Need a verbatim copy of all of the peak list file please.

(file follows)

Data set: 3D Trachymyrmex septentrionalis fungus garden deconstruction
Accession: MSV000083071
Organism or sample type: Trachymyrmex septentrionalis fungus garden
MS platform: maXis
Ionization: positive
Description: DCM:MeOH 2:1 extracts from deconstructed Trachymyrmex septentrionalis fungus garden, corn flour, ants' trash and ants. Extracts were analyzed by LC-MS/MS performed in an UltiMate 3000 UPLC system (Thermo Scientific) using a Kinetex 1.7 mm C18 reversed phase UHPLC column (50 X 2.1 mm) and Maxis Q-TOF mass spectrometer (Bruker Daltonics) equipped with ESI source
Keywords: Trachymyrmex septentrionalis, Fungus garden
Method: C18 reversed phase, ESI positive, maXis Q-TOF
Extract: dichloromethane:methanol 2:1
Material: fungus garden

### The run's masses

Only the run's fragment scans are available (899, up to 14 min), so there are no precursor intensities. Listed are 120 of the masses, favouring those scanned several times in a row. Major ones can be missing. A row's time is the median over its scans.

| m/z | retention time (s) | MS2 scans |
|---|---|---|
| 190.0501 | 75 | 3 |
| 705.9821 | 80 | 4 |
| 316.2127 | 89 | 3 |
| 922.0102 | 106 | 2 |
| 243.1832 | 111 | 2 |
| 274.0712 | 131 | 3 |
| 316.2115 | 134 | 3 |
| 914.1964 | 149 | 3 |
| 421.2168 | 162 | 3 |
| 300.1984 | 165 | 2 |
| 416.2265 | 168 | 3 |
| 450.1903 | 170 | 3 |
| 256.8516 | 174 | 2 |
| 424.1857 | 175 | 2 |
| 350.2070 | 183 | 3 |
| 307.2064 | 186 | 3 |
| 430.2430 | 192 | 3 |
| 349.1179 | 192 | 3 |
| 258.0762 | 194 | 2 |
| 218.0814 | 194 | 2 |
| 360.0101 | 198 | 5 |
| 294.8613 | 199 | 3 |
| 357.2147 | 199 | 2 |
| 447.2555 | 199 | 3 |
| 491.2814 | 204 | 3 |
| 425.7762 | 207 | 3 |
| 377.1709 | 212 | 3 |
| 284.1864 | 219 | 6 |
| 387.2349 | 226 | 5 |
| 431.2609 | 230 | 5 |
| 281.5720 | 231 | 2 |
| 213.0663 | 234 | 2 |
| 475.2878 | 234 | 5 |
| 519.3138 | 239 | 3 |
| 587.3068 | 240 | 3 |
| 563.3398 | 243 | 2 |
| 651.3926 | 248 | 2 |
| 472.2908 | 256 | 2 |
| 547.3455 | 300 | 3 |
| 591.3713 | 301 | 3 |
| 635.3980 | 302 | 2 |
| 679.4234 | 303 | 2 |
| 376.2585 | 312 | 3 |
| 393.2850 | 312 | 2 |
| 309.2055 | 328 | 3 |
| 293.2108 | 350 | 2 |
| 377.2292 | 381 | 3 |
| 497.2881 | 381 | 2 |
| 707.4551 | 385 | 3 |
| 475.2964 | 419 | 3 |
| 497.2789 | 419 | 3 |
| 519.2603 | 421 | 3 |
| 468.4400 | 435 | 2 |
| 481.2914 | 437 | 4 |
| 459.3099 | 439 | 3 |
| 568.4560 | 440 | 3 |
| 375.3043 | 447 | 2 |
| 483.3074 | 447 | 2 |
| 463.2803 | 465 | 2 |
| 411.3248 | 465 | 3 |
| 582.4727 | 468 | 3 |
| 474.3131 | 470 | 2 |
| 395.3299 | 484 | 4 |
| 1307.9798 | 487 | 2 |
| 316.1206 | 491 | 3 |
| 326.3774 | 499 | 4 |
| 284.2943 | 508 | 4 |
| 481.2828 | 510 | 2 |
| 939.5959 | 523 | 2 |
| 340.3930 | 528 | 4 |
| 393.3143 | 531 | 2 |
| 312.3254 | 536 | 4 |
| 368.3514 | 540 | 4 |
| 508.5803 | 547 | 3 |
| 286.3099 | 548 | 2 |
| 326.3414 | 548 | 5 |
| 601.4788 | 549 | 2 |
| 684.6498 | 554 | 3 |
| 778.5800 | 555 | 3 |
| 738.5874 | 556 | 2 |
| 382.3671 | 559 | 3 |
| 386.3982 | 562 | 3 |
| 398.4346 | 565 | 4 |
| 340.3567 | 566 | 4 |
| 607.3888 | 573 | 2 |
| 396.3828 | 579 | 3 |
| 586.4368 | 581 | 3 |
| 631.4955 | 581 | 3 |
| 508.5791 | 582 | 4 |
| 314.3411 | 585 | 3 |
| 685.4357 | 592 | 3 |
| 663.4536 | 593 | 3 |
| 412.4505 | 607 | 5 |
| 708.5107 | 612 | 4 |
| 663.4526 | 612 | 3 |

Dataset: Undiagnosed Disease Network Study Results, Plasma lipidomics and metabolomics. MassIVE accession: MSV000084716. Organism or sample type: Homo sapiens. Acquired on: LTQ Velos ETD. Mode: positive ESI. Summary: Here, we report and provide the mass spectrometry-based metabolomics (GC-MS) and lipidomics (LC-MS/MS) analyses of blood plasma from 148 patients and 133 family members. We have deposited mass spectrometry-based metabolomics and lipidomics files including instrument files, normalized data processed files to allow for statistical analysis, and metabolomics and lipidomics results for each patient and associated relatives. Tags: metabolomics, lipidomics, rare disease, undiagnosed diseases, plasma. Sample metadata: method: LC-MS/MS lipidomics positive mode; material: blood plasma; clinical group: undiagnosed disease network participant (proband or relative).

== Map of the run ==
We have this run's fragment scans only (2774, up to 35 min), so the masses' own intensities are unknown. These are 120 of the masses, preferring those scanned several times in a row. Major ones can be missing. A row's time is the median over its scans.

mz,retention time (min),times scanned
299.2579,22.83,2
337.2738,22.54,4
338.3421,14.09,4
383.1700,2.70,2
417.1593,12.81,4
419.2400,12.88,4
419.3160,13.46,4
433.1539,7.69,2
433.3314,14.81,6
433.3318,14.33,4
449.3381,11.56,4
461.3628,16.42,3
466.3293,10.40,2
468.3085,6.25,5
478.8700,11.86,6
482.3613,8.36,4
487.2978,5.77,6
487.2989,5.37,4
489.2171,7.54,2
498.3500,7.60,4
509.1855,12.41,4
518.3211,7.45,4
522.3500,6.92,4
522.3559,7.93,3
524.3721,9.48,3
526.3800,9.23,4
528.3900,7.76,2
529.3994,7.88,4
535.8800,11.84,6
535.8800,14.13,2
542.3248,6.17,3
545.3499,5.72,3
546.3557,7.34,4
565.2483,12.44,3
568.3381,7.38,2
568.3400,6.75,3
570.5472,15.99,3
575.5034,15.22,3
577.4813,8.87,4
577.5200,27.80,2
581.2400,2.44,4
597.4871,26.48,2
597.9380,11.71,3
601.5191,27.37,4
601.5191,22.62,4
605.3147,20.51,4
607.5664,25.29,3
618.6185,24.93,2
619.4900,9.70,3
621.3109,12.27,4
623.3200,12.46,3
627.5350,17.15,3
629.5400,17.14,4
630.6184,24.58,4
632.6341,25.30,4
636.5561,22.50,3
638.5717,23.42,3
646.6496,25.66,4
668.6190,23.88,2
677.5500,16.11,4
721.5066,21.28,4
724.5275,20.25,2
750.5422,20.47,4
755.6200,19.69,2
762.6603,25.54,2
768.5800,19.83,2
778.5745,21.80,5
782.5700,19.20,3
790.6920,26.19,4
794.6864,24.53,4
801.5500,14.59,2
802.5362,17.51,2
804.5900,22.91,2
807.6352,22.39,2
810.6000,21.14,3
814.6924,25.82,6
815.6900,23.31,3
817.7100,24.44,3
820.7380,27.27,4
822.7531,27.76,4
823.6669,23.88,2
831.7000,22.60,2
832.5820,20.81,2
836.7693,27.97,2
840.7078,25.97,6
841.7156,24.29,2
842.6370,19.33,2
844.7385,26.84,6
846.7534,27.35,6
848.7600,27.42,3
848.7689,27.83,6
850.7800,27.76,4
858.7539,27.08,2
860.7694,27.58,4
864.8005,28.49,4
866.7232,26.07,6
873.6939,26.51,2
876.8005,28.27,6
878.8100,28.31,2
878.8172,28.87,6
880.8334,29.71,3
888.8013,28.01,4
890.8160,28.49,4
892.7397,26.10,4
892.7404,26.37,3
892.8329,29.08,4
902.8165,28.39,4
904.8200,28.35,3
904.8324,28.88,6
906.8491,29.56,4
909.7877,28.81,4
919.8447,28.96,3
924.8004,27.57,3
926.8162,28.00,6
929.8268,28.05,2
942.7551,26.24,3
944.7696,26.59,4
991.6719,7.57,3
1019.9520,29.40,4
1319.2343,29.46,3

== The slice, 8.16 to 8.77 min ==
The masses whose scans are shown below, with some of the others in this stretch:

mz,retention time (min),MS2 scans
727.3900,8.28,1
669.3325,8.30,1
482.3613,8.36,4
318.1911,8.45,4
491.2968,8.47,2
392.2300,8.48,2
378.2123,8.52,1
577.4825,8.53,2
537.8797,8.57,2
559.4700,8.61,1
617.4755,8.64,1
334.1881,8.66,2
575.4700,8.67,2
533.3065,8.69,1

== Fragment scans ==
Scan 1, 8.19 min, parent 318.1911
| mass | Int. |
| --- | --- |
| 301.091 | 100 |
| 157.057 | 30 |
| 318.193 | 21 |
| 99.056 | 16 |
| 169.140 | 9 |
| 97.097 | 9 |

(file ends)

Data set: 3D Trachymyrmex septentrionalis fungus garden deconstruction
Accession: MSV000083071
Organism or sample type: Trachymyrmex septentrionalis fungus garden
MS platform: maXis
Ionization: positive
Description: DCM:MeOH 2:1 extracts from deconstructed Trachymyrmex septentrionalis fungus garden, corn flour, ants' trash and ants. Extracts were analyzed by LC-MS/MS performed in an UltiMate 3000 UPLC system (Thermo Scientific) using a Kinetex 1.7 mm C18 reversed phase UHPLC column (50 X 2.1 mm) and Maxis Q-TOF mass spectrometer (Bruker Daltonics) equipped with ESI source
Keywords: Trachymyrmex septentrionalis, Fungus garden
Method: C18 reversed phase, ESI positive, maXis Q-TOF
Extract: dichloromethane:methanol 2:1
Material: fungus garden

### The run's masses

Only the run's fragment scans are available (899, up to 14 min), so there are no precursor intensities. Listed are 120 of the masses, favouring those scanned several times in a row. Major ones can be missing. A row's time is the median over its scans.

| m/z | retention time (s) | MS2 scans |
|---|---|---|
| 190.0501 | 75 | 3 |
| 705.9821 | 80 | 4 |
| 316.2127 | 89 | 3 |
| 922.0102 | 106 | 2 |
| 243.1832 | 111 | 2 |
| 274.0712 | 131 | 3 |
| 316.2115 | 134 | 3 |
| 914.1964 | 149 | 3 |
| 421.2168 | 162 | 3 |
| 300.1984 | 165 | 2 |
| 416.2265 | 168 | 3 |
| 450.1903 | 170 | 3 |
| 256.8516 | 174 | 2 |
| 424.1857 | 175 | 2 |
| 350.2070 | 183 | 3 |
| 307.2064 | 186 | 3 |
| 430.2430 | 192 | 3 |
| 349.1179 | 192 | 3 |
| 258.0762 | 194 | 2 |
| 218.0814 | 194 | 2 |
| 360.0101 | 198 | 5 |
| 294.8613 | 199 | 3 |
| 357.2147 | 199 | 2 |
| 447.2555 | 199 | 3 |
| 491.2814 | 204 | 3 |
| 425.7762 | 207 | 3 |
| 377.1709 | 212 | 3 |
| 284.1864 | 219 | 6 |
| 387.2349 | 226 | 5 |
| 431.2609 | 230 | 5 |
| 281.5720 | 231 | 2 |
| 213.0663 | 234 | 2 |
| 475.2878 | 234 | 5 |
| 519.3138 | 239 | 3 |
| 587.3068 | 240 | 3 |
| 563.3398 | 243 | 2 |
| 651.3926 | 248 | 2 |
| 472.2908 | 256 | 2 |
| 547.3455 | 300 | 3 |
| 591.3713 | 301 | 3 |
| 635.3980 | 302 | 2 |
| 679.4234 | 303 | 2 |
| 376.2585 | 312 | 3 |
| 393.2850 | 312 | 2 |
| 309.2055 | 328 | 3 |
| 293.2108 | 350 | 2 |
| 377.2292 | 381 | 3 |
| 497.2881 | 381 | 2 |
| 707.4551 | 385 | 3 |
| 475.2964 | 419 | 3 |
| 497.2789 | 419 | 3 |
| 519.2603 | 421 | 3 |
| 468.4400 | 435 | 2 |
| 481.2914 | 437 | 4 |
| 459.3099 | 439 | 3 |
| 568.4560 | 440 | 3 |
| 375.3043 | 447 | 2 |
| 483.3074 | 447 | 2 |
| 463.2803 | 465 | 2 |
| 411.3248 | 465 | 3 |
| 582.4727 | 468 | 3 |
| 474.3131 | 470 | 2 |
| 395.3299 | 484 | 4 |
| 1307.9798 | 487 | 2 |
| 316.1206 | 491 | 3 |
| 326.3774 | 499 | 4 |
| 284.2943 | 508 | 4 |
| 481.2828 | 510 | 2 |
| 939.5959 | 523 | 2 |
| 340.3930 | 528 | 4 |
| 393.3143 | 531 | 2 |
| 312.3254 | 536 | 4 |
| 368.3514 | 540 | 4 |
| 508.5803 | 547 | 3 |
| 286.3099 | 548 | 2 |
| 326.3414 | 548 | 5 |
| 601.4788 | 549 | 2 |
| 684.6498 | 554 | 3 |
| 778.5800 | 555 | 3 |
| 738.5874 | 556 | 2 |
| 382.3671 | 559 | 3 |
| 386.3982 | 562 | 3 |
| 398.4346 | 565 | 4 |
| 340.3567 | 566 | 4 |
| 607.3888 | 573 | 2 |
| 396.3828 | 579 | 3 |
| 586.4368 | 581 | 3 |
| 631.4955 | 581 | 3 |
| 508.5791 | 582 | 4 |
| 314.3411 | 585 | 3 |
| 685.4357 | 592 | 3 |
| 663.4536 | 593 | 3 |
| 412.4505 | 607 | 5 |
| 708.5107 | 612 | 4 |
| 663.4526 | 612 | 3 |

Dataset: Undiagnosed Disease Network Study Results, Plasma lipidomics and metabolomics. MassIVE accession: MSV000084716. Organism or sample type: Homo sapiens. Acquired on: LTQ Velos ETD. Mode: positive ESI. Summary: Here, we report and provide the mass spectrometry-based metabolomics (GC-MS) and lipidomics (LC-MS/MS) analyses of blood plasma from 148 patients and 133 family members. We have deposited mass spectrometry-based metabolomics and lipidomics files including instrument files, normalized data processed files to allow for statistical analysis, and metabolomics and lipidomics results for each patient and associated relatives. Tags: metabolomics, lipidomics, rare disease, undiagnosed diseases, plasma. Sample metadata: method: LC-MS/MS lipidomics positive mode; material: blood plasma; clinical group: undiagnosed disease network participant (proband or relative).

== Map of the run ==
We have this run's fragment scans only (2774, up to 35 min), so the masses' own intensities are unknown. These are 120 of the masses, preferring those scanned several times in a row. Major ones can be missing. A row's time is the median over its scans.

mz,retention time (min),times scanned
299.2579,22.83,2
337.2738,22.54,4
338.3421,14.09,4
383.1700,2.70,2
417.1593,12.81,4
419.2400,12.88,4
419.3160,13.46,4
433.1539,7.69,2
433.3314,14.81,6
433.3318,14.33,4
449.3381,11.56,4
461.3628,16.42,3
466.3293,10.40,2
468.3085,6.25,5
478.8700,11.86,6
482.3613,8.36,4
487.2978,5.77,6
487.2989,5.37,4
489.2171,7.54,2
498.3500,7.60,4
509.1855,12.41,4
518.3211,7.45,4
522.3500,6.92,4
522.3559,7.93,3
524.3721,9.48,3
526.3800,9.23,4
528.3900,7.76,2
529.3994,7.88,4
535.8800,11.84,6
535.8800,14.13,2
542.3248,6.17,3
545.3499,5.72,3
546.3557,7.34,4
565.2483,12.44,3
568.3381,7.38,2
568.3400,6.75,3
570.5472,15.99,3
575.5034,15.22,3
577.4813,8.87,4
577.5200,27.80,2
581.2400,2.44,4
597.4871,26.48,2
597.9380,11.71,3
601.5191,27.37,4
601.5191,22.62,4
605.3147,20.51,4
607.5664,25.29,3
618.6185,24.93,2
619.4900,9.70,3
621.3109,12.27,4
623.3200,12.46,3
627.5350,17.15,3
629.5400,17.14,4
630.6184,24.58,4
632.6341,25.30,4
636.5561,22.50,3
638.5717,23.42,3
646.6496,25.66,4
668.6190,23.88,2
677.5500,16.11,4
721.5066,21.28,4
724.5275,20.25,2
750.5422,20.47,4
755.6200,19.69,2
762.6603,25.54,2
768.5800,19.83,2
778.5745,21.80,5
782.5700,19.20,3
790.6920,26.19,4
794.6864,24.53,4
801.5500,14.59,2
802.5362,17.51,2
804.5900,22.91,2
807.6352,22.39,2
810.6000,21.14,3
814.6924,25.82,6
815.6900,23.31,3
817.7100,24.44,3
820.7380,27.27,4
822.7531,27.76,4
823.6669,23.88,2
831.7000,22.60,2
832.5820,20.81,2
836.7693,27.97,2
840.7078,25.97,6
841.7156,24.29,2
842.6370,19.33,2
844.7385,26.84,6
846.7534,27.35,6
848.7600,27.42,3
848.7689,27.83,6
850.7800,27.76,4
858.7539,27.08,2
860.7694,27.58,4
864.8005,28.49,4
866.7232,26.07,6
873.6939,26.51,2
876.8005,28.27,6
878.8100,28.31,2
878.8172,28.87,6
880.8334,29.71,3
888.8013,28.01,4
890.8160,28.49,4
892.7397,26.10,4
892.7404,26.37,3
892.8329,29.08,4
902.8165,28.39,4
904.8200,28.35,3
904.8324,28.88,6
906.8491,29.56,4
909.7877,28.81,4
919.8447,28.96,3
924.8004,27.57,3
926.8162,28.00,6
929.8268,28.05,2
942.7551,26.24,3
944.7696,26.59,4
991.6719,7.57,3
1019.9520,29.40,4
1319.2343,29.46,3

== The slice, 8.16 to 8.77 min ==
The masses whose scans are shown below, with some of the others in this stretch:

mz,retention time (min),MS2 scans
727.3900,8.28,1
669.3325,8.30,1
482.3613,8.36,4
318.1911,8.45,4
491.2968,8.47,2
392.2300,8.48,2
378.2123,8.52,1
577.4825,8.53,2
537.8797,8.57,2
559.4700,8.61,1
617.4755,8.64,1
334.1881,8.66,2
575.4700,8.67,2
533.3065,8.69,1

== Fragment scans ==
Scan 1, 8.19 min, parent 318.1911
| mass | Int. |
| --- | --- |
| 301.091 | 100 |
| 157.057 | 30 |
| 318.193 | 21 |
| 99.056 | 16 |
| 169.140 | 9 |
| 97.097 | 9 |